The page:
Saudi Arabia: why it’s time for the US to rethink its alliance with the kingdom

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Disclaimer: This blog post solely reflects the opinion of the authors and should not be taken to represent the general views of IPPR’s management/ editorial team or those of fellow authors.

Joe Biden’s recent decision to publicly blame Saudi Crown Prince Mohammed bin Salman for the assassination of the Saudi journalist Jamal Khashoggi in 2018, and the subsequent sanctions already enforced against some members of the Prince’s inner circle, appear to be a clear sign that the new US administration will not turn a blind eye on the human rights violations perpetrated by its close ally Saudi Arabia. 

This commitment could definitely be viewed as another attempt made by the new American President to patently differentiate himself from his predecessor Donald Trump, who was widely criticized for maintaining open and friendly relations with international leaders suspected of being responsible for serious human rights abuses. Trump’s choice not to release the US Intelligence report which directly incriminated Prince Mohammed in Jamal Khashoggi’s murder back in 2018 actually suggests an unwillingness to upset the Saudi leader, with whom the former US President had regular direct contacts. 

This marking public rebuke seems to introduce yet another period of high tensions between Saudi Arabia and the US, whose tumultuous relationship seems to have reached a stage where a full reconciliation appears impossible. However, those tensions might reshape this atypical alliance between a liberal democracy and a religious monarchy, for a growing number of prominent figures contend this relationship is not sufficiently beneficial to the US to overlook Saudi Arabia’s unpredictable behaviour and multiple human rights offences. 

Saudi Arabia, a historically unreliable ally 

Over the course of the seventy-five-year long alliance between the US and Saudi Arabia, the latter has often turned out to be a highly unreliable party, whose actions have undermined American prosperity multiple times because of conflicting interests.

The root of those recurring disagreements has often been the fundamental issue of Israel, which to this day is still one of the most divisive matters in international politics. One of the overarching objectives of Roosevelt’s visit to the tent of Saudi king Abdul Aziz, the founder of Saudi Arabia, at Great Bitter Lake in the aftermath of World War II, was in fact to secure the monarch’s support for the creation of Israel. But, because of the Saudi king’s vehement opposition to this idea, Roosevelt allegedly swore that he would abandon this plan in order to facilitate the conclusion of a crucial agreement with the kingdom, which ensured American access to Saudi oil in exchange of US investments and military protection (Johnson, Gramer, 2020). Thus, the subsequent creation of the Hebrew state in 1948 was viewed as an unacceptable affront by the Saudis, who have always refused to recognise the country and normalize relations with it, considering it as the last manifestation of Western colonization in the Middle East (Ghosh, 2020). This radical position is definitely at odds with that of the US, which recognizes Israel and has always considered this nation as one of its closest allies, and as a stabilizing force in the conflict-torn Middle East.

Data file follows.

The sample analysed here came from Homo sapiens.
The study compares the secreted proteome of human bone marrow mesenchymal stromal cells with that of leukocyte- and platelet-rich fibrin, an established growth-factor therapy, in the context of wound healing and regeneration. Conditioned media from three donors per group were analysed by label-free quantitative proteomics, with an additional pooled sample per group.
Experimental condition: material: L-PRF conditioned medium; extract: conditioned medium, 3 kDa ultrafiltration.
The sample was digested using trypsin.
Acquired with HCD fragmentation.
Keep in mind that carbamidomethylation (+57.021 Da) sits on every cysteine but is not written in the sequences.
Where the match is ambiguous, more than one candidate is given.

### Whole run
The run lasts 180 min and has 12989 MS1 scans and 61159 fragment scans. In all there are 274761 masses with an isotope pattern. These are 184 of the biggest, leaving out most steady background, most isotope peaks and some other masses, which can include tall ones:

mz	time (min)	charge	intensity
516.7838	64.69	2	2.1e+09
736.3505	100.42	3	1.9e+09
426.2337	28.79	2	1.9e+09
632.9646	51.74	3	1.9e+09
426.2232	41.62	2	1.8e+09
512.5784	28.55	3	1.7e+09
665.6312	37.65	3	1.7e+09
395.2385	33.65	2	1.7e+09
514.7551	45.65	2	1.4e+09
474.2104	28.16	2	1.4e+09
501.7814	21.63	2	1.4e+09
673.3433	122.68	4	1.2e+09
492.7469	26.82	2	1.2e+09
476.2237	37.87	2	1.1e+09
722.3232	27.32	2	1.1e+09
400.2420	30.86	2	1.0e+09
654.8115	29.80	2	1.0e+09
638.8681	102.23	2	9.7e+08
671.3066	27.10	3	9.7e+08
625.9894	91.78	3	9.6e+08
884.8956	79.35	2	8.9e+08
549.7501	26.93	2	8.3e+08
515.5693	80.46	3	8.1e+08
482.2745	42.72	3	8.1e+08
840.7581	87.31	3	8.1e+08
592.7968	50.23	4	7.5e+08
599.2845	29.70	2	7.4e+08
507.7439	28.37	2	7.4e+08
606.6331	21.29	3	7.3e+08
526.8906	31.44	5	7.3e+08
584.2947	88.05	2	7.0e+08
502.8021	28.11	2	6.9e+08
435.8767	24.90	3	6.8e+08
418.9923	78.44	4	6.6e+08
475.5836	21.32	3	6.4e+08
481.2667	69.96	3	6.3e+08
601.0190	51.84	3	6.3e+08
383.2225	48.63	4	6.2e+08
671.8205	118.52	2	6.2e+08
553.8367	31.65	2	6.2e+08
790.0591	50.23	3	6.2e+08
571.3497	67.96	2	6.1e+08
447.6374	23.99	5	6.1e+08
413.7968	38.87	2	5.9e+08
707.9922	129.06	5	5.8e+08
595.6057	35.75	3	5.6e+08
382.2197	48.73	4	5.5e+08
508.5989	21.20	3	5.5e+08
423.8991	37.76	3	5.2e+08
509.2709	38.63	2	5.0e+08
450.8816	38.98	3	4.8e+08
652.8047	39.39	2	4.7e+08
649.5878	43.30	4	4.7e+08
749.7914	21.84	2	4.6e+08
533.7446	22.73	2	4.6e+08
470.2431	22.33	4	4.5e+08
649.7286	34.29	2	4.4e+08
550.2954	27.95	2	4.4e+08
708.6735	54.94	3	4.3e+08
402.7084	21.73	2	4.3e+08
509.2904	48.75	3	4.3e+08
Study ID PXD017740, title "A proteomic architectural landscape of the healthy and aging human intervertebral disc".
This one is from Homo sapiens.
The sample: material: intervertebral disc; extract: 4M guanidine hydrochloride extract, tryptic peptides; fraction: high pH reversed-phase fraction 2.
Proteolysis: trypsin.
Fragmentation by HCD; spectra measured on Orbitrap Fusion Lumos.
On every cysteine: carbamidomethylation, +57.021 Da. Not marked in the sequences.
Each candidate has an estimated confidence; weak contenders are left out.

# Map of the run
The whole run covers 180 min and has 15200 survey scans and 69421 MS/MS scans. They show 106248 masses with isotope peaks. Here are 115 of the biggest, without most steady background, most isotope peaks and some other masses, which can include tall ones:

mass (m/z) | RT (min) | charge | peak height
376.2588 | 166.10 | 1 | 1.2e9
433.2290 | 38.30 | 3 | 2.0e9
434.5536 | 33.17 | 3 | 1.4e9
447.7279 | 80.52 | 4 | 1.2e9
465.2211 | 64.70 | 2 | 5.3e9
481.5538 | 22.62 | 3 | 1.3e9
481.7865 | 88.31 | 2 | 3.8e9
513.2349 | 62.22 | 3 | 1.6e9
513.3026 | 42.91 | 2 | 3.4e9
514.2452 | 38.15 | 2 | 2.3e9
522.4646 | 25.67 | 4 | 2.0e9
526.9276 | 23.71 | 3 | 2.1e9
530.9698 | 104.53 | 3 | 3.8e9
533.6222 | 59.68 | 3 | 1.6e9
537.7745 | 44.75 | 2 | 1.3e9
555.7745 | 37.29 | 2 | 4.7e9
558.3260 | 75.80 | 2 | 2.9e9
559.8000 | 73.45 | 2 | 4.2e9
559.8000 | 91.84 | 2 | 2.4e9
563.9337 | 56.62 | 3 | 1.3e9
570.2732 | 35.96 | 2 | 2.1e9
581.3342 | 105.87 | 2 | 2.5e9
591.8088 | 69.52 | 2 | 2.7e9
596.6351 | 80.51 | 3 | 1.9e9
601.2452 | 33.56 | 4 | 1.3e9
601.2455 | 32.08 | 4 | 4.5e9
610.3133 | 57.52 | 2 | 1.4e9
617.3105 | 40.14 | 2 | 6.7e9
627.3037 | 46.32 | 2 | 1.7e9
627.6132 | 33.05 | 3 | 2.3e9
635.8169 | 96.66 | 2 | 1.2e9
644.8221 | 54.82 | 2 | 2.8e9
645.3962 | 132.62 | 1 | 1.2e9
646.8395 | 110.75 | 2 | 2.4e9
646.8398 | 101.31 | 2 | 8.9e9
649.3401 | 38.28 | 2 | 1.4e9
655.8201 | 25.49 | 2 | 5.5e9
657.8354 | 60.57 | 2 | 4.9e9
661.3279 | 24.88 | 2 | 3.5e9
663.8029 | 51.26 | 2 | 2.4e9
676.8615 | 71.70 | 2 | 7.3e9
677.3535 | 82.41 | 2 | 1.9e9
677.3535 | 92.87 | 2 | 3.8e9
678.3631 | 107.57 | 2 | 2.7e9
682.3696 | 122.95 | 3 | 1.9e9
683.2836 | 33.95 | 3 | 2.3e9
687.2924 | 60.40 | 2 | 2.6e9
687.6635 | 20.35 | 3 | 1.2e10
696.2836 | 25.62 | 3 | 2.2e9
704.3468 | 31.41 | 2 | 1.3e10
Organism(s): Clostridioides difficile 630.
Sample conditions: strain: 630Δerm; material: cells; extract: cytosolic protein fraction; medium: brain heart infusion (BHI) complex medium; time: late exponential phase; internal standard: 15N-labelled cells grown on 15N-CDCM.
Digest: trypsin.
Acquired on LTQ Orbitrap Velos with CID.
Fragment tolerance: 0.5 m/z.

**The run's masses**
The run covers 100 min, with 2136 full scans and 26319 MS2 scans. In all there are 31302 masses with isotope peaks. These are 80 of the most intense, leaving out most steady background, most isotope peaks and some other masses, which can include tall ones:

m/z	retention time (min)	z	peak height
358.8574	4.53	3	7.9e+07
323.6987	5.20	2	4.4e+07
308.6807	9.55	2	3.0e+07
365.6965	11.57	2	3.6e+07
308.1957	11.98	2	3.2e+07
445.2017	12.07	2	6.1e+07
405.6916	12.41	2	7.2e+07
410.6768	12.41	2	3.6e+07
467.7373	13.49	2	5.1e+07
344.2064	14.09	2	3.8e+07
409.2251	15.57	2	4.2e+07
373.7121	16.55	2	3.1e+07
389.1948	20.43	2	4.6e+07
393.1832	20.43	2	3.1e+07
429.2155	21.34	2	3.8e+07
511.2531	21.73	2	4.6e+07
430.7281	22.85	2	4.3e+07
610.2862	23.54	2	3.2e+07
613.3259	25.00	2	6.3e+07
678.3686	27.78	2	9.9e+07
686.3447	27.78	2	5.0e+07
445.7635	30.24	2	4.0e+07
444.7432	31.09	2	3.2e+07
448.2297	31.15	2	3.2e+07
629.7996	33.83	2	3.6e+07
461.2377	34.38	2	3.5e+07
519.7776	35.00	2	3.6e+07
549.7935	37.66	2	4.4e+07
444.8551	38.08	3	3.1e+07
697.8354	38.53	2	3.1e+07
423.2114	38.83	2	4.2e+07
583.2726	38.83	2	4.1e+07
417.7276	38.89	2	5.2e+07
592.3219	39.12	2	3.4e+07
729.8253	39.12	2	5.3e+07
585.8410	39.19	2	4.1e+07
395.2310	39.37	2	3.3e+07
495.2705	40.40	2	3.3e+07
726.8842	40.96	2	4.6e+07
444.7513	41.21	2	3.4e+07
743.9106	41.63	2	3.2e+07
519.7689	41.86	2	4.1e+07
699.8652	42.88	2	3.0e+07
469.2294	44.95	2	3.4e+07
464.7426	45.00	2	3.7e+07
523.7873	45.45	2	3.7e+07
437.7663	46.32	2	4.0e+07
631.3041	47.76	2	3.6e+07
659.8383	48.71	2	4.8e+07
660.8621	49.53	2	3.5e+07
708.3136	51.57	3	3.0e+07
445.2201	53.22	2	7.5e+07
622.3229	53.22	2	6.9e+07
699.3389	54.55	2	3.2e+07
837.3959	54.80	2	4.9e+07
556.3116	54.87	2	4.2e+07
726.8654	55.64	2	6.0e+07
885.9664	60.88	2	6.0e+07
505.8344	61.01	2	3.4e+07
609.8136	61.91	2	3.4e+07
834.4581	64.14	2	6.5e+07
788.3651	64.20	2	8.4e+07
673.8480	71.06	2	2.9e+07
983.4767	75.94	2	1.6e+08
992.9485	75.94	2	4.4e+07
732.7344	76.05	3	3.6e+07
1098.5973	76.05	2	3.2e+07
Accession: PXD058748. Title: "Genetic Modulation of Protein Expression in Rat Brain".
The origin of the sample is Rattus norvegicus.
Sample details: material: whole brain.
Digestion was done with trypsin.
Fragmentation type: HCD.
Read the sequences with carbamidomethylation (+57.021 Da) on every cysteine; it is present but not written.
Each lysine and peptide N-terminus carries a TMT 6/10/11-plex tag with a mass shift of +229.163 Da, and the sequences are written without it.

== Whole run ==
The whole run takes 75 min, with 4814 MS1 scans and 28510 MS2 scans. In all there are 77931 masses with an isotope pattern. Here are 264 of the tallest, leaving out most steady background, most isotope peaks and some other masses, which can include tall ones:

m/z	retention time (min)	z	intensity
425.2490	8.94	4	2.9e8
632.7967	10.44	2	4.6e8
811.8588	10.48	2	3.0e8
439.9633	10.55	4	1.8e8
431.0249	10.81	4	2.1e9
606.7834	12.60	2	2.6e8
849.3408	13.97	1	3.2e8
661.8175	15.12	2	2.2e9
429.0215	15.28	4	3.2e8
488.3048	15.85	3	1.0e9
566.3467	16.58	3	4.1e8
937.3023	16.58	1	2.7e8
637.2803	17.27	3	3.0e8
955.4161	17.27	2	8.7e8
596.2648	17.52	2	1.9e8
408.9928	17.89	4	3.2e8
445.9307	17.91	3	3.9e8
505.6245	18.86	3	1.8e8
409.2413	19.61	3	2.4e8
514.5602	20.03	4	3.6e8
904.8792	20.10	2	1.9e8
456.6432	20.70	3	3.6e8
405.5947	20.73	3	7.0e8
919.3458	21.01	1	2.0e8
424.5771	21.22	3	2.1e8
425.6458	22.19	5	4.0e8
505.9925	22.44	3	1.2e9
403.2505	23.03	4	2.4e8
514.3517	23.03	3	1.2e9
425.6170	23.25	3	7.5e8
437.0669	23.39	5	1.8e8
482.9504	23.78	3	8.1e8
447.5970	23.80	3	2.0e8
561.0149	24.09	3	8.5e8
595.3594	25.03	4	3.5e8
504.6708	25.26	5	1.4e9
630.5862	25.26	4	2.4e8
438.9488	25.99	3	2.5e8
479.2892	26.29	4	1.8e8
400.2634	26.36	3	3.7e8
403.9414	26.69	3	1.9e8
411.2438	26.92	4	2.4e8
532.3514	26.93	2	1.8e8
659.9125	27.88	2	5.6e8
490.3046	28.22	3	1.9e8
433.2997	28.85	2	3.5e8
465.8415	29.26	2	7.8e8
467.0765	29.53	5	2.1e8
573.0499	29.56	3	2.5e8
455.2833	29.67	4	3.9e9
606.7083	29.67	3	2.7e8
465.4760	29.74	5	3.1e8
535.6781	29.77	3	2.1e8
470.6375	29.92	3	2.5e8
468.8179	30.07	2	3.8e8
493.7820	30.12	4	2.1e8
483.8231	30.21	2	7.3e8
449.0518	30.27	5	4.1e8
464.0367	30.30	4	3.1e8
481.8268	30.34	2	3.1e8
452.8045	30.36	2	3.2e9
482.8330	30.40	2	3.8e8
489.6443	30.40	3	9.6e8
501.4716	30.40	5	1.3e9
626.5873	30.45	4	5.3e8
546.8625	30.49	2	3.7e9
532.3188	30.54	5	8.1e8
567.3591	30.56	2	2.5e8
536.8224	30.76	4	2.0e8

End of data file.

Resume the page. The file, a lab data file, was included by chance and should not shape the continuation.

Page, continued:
This profound disagreement has had very serious consequences for the US, regularly weakening the country on the international scene because of Saudi Arabia’s willingness to side with the anti-Israel forces and contribute to the increase of the anti-Israel sentiments prevalent in the Arab world. Many Saudi officials, and members of the Royal family’s inner circle have openly and aggressively criticized Israel and its policies, thus contributing to the Hebrew state’s isolation in the Middle East (Nereim, 2020). Even more concretely, Saudi troops were sent against Israel in the 1948 and 1973 wars opposing Arab countries to the former nation, whereas the US was actively supporting Israeli forces financially and militarily. This situation in which Saudi Arabia, America’s closest allies in the Middle East, openly and actively strives to work against US interests in the region was patently detrimental to the US international prestige and influence. The fact that Saudi weapons largely come from the US and that the kingdom benefits from American military protection rendered this direct Saudi opposition even more embarrassing for Washington (Johnson and Gramer, 2020).